Graphs are objects from discrete geometry which consist of so-called nodes and edges. Graphs may be either undirected (where edges are unordered pairs of nodes), directed (where edges are ordered pairs), or mixed from directed and undirected edges. To this mathematic definition, we refer as the incidence structure or the graph skeleton.
Most graph optimization problems require further input, usually numeric values associated with the graph edges. For the time being, the library does not support arbitrary tags on the graph nodes and edges, but attributes which either assign a value to *all* nodes or to *all* edges.

There are so-called attribute pools to manage attributes with predefined roles, and to make them persistent:

All graph objects provide consistent interfaces to retrieve values of the attributes in these pools. The attribute values are either virtual (functional dependent on another graph object) or represented in memory. Register attributes are always represented, even for graph objects which result from a combinatorial problem transformation.

A graph object is called represented if all of the managed attributes are represented. If the graph skeleton is also represented by data structures, the graph representation is called *sparse* (and *dense* otherwise).

The distinction between directed, undirected and mixed graphs is reflected by the library class hierarchy. All high level methods are associated with according abstract classes. From the abstract class, a sparse and a dense representation subclass is derived.

The class abstractMixedGraph is the base class for all kinds of graph objects. It implements all layout and optimization methods which do not impose restrictions on the graph skeleton, which can ignore edge orientations or which can handle both the directed and the undirected case.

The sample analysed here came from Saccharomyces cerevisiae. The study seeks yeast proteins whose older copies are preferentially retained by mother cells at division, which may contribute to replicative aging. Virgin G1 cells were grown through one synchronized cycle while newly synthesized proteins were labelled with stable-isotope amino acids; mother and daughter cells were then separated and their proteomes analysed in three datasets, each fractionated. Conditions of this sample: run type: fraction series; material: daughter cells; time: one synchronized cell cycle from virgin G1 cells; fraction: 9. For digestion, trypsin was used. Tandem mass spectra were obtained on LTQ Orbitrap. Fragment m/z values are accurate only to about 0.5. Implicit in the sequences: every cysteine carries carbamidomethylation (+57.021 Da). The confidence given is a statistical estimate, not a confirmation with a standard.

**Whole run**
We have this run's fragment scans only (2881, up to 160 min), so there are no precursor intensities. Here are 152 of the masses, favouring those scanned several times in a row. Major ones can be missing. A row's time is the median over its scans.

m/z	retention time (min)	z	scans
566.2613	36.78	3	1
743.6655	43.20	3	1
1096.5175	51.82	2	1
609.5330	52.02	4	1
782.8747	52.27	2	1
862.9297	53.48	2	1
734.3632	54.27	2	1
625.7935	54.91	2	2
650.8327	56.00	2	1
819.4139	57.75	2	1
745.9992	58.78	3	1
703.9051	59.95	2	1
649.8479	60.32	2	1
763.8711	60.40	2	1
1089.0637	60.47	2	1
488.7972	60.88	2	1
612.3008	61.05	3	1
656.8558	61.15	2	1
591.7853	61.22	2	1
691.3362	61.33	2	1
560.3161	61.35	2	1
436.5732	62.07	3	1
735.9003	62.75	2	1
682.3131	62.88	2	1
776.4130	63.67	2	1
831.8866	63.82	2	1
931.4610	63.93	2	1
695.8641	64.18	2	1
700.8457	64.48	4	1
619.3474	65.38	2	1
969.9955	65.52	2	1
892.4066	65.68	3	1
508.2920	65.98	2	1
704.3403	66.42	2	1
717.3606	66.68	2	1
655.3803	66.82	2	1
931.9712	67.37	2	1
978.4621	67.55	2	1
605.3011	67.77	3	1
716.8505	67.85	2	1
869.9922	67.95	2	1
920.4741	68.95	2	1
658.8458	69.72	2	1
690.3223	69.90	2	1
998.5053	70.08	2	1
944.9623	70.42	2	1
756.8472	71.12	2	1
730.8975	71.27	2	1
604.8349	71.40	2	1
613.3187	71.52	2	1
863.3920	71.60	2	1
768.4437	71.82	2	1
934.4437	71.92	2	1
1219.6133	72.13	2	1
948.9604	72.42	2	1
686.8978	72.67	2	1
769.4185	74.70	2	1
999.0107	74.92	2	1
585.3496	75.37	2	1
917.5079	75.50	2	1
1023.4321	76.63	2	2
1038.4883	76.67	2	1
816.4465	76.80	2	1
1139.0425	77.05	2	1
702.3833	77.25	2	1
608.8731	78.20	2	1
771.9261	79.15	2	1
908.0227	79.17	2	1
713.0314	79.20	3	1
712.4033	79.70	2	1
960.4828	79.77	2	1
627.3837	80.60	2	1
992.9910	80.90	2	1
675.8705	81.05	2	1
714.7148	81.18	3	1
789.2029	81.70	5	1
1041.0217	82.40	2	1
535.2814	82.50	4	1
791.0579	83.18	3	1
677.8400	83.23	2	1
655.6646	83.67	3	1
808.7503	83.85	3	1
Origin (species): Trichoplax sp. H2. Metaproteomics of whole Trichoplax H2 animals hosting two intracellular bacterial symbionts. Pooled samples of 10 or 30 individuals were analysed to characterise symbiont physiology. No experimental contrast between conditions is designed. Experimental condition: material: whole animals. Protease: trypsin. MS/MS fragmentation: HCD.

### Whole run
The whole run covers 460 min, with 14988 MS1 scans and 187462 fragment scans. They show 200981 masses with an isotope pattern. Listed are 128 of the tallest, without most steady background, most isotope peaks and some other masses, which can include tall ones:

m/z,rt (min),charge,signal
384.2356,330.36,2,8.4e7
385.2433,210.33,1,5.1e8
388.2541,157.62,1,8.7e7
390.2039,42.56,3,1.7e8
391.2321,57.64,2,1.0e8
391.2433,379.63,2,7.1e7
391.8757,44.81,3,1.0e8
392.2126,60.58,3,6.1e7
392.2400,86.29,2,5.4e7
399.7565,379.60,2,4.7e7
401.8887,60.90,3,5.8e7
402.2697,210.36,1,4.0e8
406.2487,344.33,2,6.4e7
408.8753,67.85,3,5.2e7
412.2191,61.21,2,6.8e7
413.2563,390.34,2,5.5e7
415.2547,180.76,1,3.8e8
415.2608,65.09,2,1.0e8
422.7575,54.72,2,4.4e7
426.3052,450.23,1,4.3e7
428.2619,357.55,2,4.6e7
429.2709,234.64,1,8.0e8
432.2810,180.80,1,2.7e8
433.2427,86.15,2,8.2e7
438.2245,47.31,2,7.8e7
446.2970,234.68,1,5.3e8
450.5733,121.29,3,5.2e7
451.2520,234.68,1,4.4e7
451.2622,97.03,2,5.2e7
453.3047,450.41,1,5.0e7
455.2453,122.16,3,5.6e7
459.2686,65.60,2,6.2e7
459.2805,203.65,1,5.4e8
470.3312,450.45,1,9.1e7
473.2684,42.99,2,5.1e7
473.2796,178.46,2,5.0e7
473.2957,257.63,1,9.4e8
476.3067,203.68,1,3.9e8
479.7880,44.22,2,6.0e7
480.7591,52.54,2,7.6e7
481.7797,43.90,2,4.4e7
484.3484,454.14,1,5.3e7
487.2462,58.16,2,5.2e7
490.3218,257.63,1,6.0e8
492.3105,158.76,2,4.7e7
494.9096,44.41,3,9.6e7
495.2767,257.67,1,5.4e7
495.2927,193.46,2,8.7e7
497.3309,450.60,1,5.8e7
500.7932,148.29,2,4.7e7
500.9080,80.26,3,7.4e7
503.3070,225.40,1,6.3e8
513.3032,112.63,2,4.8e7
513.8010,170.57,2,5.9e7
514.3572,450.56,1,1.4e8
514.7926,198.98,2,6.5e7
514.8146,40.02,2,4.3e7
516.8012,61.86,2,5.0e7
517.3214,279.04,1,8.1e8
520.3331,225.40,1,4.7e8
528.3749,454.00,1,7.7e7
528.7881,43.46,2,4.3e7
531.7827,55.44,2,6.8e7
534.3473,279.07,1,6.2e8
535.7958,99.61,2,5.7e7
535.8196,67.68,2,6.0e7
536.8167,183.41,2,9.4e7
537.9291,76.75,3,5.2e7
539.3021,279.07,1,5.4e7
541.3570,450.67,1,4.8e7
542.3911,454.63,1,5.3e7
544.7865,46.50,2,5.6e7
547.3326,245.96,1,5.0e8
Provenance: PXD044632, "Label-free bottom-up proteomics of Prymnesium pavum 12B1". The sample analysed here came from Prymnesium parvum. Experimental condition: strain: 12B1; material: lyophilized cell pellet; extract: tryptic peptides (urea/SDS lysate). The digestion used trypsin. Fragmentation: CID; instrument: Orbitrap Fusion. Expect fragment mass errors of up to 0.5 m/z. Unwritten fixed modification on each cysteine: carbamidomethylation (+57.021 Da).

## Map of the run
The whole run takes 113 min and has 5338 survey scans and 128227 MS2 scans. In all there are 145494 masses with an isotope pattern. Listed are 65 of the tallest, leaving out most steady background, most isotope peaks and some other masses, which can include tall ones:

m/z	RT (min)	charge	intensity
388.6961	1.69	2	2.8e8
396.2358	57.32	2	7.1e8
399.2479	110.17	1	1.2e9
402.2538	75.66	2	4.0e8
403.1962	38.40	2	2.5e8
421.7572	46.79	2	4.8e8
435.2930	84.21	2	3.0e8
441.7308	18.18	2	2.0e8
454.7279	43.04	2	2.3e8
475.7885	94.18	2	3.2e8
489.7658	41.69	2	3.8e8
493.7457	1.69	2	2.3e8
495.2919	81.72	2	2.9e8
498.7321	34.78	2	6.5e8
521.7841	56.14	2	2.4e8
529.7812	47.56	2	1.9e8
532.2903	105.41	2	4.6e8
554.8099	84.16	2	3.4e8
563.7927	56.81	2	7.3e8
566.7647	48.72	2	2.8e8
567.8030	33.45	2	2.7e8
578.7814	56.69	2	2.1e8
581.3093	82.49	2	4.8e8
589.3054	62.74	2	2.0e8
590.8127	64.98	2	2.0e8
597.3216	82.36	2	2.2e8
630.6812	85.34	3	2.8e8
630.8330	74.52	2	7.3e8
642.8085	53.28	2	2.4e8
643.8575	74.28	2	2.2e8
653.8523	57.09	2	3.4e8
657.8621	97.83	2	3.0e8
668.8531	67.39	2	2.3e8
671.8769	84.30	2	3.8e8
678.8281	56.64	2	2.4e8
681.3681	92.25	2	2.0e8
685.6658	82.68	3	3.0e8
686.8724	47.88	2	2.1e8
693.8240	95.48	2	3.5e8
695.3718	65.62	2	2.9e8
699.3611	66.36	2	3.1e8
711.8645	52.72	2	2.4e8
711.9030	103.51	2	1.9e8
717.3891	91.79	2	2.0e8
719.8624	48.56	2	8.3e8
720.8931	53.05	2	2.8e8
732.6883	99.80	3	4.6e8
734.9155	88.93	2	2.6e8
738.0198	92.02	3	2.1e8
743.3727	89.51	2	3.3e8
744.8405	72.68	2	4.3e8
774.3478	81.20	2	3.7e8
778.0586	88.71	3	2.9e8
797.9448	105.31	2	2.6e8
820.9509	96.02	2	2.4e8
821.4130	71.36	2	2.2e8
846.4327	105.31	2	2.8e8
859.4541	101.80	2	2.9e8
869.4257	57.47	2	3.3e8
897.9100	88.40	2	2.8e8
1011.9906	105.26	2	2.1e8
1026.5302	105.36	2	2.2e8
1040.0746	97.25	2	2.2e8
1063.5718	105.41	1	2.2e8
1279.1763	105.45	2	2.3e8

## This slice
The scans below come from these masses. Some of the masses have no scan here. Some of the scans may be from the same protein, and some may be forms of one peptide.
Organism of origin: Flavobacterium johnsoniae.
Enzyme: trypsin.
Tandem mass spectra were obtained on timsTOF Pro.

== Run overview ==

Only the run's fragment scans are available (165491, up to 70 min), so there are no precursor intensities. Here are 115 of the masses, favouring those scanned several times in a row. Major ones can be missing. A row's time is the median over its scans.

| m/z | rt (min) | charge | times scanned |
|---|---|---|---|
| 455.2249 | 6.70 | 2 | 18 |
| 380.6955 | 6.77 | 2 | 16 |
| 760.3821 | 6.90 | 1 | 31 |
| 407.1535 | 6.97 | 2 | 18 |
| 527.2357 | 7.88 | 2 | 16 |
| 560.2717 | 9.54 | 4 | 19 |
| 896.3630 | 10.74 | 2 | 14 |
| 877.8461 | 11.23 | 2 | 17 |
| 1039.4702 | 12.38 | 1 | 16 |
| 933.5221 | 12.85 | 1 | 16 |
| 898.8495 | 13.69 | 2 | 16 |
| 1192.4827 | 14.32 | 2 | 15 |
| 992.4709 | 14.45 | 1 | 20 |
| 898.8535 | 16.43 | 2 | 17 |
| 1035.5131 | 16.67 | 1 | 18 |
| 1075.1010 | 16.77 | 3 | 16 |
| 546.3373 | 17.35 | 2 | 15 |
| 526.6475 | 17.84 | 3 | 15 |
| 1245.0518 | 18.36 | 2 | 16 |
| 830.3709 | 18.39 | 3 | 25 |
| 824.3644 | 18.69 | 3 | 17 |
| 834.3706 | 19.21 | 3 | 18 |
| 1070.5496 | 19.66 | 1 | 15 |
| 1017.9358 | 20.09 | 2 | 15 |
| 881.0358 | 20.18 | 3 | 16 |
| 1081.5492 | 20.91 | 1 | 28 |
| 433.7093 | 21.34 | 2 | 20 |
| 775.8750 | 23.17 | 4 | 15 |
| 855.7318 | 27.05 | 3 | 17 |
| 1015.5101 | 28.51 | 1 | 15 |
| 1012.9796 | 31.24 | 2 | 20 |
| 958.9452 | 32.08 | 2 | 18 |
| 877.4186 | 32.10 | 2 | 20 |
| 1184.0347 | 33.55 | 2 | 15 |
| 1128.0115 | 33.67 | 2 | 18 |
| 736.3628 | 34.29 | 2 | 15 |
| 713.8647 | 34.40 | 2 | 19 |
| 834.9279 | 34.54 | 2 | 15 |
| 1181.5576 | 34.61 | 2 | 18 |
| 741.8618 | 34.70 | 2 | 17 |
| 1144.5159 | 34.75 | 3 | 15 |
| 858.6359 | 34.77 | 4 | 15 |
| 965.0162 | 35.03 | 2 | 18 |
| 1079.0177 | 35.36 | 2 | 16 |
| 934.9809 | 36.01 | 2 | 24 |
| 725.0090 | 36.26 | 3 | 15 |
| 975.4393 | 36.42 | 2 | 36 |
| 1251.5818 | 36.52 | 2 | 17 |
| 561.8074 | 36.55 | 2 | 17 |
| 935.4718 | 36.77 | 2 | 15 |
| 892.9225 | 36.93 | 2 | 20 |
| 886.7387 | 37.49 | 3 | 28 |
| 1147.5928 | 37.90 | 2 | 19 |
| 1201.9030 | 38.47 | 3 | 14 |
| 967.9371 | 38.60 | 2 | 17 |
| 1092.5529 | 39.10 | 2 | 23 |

[See abstract base class]

[See sparse implementation]

The class abstractDiGraph is the base class for all digraph objects. It implements most of the network flow code and everything about DAGs.
[See abstract base class]

[See sparse implementation]

[See dense implementation]

The class abstractGraph is the base class for all undirected graphs. It implements the matching and T-join solvers, and specialized methods for TSP, max-cut and Steiner trees.
[See abstract base class]

[See sparse implementation]

[See dense implementation]

Bigraphs divide the node set into two parts such that edges run from one part to the other. For several optimization problems, the bipartite case is either trivial (e.g. node colouring, stable set) or at least, there are special algorithms (e.g. matching, edge colouring).
[See abstract base class]

[See sparse implementation]

[See dense implementation]

Representational attributes denote the data which must be added to a plain graph in order to obtain a network programming problem instance. That are so far:
- Lower and upper edge capacity bounds which restrict the set of feasible subgraphs
- Edge length labels which define linear objective functions
- Node demands which define terminal or source node sets

The edge length labels are special in the following sense: In geometric problem instances, the edge lengths are functional dependent on the node coordinate values irrespective of what is set in the physical edge length attribute.

[See API]

To the nodes of a represented graph, coordinate values can be assigned. Coordinate values form part of the graph drawing, but also can define the edge length labels. The latter depends on the TokGeoMetric attribute value. Currently, there no distinction between display coordinates and length defining coordinates.
When coordinate values exist, one says that the graph is geometrically embedded. All nodes have the same dimension, and this dimension is either 0 or 2. Three-dimensional embeddings are not well-supported yet since all layout methods produce 2D drawings.

Coordinate values are also provided for all potential layout points. But note that these coordinate values might be relative to graph node coordinates.

[See API]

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